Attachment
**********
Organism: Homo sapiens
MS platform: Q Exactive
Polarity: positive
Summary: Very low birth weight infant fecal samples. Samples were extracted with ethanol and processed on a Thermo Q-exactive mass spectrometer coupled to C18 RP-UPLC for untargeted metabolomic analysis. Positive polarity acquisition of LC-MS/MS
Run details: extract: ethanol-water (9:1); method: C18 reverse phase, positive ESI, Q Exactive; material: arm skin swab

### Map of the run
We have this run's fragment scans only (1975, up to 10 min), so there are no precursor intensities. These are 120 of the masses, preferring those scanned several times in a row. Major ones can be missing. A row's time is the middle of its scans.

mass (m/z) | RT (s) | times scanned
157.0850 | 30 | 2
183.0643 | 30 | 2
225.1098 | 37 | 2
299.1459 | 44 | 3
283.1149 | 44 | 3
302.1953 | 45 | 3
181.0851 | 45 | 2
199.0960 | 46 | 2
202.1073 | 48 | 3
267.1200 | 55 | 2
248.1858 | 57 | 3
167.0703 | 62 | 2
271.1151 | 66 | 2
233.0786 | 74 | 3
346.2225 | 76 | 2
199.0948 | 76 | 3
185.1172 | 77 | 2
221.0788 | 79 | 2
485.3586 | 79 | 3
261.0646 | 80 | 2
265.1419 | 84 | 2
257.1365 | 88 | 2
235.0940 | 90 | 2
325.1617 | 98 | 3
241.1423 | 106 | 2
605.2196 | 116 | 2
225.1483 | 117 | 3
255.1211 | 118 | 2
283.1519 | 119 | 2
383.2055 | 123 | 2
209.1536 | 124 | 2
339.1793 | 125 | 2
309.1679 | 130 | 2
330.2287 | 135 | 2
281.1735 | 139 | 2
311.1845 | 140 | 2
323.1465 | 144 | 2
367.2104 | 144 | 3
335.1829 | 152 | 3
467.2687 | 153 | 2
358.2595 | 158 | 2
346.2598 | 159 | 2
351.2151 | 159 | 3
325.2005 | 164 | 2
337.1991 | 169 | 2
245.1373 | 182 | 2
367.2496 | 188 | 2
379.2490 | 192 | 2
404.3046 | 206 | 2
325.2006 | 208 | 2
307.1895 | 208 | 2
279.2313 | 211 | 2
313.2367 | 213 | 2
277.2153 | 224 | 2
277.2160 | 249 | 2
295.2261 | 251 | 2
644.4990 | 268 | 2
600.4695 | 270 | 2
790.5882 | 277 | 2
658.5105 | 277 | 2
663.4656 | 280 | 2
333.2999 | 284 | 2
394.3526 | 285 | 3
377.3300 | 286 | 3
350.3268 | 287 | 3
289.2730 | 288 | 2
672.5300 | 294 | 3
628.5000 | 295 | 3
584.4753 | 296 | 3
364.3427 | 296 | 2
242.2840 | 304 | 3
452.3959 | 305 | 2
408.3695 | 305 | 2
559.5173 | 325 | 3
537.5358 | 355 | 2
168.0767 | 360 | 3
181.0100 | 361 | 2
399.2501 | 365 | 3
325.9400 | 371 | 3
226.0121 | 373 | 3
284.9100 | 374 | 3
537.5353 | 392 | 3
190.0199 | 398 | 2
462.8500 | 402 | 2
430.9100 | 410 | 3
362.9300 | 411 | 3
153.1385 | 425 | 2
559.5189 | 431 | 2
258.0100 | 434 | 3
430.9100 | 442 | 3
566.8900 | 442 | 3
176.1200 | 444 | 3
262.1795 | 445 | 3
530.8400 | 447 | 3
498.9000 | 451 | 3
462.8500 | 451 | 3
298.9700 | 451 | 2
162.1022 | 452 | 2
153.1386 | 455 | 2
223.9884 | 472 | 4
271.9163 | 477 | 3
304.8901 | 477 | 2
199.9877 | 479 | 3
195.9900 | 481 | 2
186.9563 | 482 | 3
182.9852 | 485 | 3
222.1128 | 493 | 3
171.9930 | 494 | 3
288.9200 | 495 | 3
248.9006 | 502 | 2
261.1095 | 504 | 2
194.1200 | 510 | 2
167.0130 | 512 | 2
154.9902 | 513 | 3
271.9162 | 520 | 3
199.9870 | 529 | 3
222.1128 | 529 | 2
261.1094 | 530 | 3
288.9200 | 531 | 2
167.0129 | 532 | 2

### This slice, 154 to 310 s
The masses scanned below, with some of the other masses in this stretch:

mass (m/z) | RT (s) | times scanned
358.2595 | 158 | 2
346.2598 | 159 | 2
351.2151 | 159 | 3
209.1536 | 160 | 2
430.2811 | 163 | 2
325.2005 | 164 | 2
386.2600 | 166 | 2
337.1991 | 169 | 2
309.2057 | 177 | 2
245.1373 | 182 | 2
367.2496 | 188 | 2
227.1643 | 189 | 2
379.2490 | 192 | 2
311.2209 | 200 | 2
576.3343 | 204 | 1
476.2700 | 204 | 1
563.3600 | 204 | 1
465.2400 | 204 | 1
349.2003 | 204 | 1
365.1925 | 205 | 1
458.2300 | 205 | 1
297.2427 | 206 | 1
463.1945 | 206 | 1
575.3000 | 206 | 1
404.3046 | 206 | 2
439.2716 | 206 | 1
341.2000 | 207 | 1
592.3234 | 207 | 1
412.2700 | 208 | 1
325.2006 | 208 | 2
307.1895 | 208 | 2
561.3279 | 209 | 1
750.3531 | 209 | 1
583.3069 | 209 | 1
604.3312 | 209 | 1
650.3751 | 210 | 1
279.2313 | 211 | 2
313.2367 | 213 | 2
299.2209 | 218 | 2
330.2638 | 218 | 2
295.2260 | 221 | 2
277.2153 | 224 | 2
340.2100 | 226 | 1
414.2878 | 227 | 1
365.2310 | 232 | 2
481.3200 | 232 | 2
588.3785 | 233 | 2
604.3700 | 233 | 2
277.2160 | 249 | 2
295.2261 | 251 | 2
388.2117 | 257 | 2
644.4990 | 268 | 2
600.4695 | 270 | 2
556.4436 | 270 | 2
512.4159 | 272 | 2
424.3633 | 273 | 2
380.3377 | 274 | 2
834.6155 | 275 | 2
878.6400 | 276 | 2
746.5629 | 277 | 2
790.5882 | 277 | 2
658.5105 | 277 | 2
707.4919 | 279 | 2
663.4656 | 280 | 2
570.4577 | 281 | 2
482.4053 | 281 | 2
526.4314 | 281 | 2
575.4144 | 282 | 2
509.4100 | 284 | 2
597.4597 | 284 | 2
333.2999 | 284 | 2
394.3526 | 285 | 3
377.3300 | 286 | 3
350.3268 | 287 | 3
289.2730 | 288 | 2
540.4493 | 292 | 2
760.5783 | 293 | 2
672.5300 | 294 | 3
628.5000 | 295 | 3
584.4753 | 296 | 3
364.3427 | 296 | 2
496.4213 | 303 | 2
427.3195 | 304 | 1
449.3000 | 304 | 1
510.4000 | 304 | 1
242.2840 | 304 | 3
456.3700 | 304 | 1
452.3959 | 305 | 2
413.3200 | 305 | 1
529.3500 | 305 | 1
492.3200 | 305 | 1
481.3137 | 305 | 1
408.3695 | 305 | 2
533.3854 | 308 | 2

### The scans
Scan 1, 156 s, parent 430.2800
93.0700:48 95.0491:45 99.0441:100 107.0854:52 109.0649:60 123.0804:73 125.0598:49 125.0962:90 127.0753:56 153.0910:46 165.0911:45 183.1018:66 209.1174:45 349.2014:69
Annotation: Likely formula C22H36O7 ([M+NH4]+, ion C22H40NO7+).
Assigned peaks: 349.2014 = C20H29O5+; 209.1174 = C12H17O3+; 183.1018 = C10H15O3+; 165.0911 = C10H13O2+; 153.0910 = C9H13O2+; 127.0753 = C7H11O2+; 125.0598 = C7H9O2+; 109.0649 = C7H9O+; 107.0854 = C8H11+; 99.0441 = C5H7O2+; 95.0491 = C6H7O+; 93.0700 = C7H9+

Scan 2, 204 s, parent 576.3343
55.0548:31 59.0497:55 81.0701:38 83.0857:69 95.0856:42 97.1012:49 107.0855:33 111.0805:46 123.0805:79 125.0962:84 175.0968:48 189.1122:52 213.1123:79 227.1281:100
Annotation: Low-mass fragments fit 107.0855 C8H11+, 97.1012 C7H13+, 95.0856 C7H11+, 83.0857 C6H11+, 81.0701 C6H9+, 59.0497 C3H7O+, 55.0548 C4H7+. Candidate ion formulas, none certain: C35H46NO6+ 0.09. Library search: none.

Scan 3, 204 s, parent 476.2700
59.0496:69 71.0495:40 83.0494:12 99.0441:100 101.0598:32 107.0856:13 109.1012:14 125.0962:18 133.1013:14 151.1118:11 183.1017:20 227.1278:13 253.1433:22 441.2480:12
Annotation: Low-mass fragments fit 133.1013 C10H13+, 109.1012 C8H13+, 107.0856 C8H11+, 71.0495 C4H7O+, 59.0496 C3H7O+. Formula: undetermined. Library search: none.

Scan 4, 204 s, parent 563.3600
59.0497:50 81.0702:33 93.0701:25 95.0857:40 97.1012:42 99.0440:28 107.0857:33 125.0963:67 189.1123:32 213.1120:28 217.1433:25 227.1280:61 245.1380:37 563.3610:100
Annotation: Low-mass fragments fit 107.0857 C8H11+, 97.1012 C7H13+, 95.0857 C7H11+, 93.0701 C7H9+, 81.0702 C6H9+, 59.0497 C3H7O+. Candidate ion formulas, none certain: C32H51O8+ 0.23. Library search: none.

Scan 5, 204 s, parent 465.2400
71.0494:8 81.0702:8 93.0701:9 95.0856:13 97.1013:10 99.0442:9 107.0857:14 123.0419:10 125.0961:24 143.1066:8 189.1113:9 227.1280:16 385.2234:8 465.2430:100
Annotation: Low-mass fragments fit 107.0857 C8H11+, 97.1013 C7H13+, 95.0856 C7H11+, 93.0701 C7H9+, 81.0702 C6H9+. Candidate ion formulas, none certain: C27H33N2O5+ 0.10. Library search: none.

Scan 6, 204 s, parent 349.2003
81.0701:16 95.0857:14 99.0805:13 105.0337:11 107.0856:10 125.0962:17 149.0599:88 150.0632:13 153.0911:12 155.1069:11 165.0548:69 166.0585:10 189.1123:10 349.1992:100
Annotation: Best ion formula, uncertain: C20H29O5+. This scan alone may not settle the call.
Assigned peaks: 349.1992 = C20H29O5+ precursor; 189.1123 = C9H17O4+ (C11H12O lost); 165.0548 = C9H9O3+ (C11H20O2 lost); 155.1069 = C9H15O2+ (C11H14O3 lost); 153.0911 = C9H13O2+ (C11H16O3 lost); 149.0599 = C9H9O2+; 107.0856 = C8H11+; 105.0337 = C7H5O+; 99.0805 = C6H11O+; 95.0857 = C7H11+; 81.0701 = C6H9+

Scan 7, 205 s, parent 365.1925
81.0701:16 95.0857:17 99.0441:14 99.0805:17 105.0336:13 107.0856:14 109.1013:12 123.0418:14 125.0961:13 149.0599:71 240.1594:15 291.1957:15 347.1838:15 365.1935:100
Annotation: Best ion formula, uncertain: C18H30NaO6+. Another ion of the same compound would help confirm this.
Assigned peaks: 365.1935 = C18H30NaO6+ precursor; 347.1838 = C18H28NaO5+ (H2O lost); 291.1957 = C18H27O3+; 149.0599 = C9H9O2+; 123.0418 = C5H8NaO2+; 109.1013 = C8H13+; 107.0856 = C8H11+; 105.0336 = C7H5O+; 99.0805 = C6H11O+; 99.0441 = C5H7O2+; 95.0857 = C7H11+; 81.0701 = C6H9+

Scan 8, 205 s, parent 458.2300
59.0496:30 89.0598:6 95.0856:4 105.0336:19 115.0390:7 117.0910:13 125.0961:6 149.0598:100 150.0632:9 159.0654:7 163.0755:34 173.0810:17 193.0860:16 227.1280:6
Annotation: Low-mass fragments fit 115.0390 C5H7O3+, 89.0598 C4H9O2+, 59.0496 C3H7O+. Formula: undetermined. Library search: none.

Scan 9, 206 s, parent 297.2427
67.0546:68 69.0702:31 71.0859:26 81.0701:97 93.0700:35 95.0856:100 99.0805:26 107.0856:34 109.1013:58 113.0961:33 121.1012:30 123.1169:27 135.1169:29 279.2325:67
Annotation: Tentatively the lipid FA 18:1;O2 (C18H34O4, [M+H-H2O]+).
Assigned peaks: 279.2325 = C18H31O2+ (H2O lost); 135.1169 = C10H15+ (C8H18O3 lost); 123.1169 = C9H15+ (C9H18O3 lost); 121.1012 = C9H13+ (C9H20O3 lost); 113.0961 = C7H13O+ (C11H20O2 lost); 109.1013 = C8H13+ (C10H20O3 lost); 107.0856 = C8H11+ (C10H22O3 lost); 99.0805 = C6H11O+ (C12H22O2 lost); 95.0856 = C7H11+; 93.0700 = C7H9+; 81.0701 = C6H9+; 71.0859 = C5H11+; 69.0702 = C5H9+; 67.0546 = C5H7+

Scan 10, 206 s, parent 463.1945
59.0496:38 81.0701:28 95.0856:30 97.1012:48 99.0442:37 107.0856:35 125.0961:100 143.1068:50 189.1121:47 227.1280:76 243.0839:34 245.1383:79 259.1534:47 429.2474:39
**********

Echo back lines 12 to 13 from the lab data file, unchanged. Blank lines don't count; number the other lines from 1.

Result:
299.1459 | 44 | 3
283.1149 | 44 | 3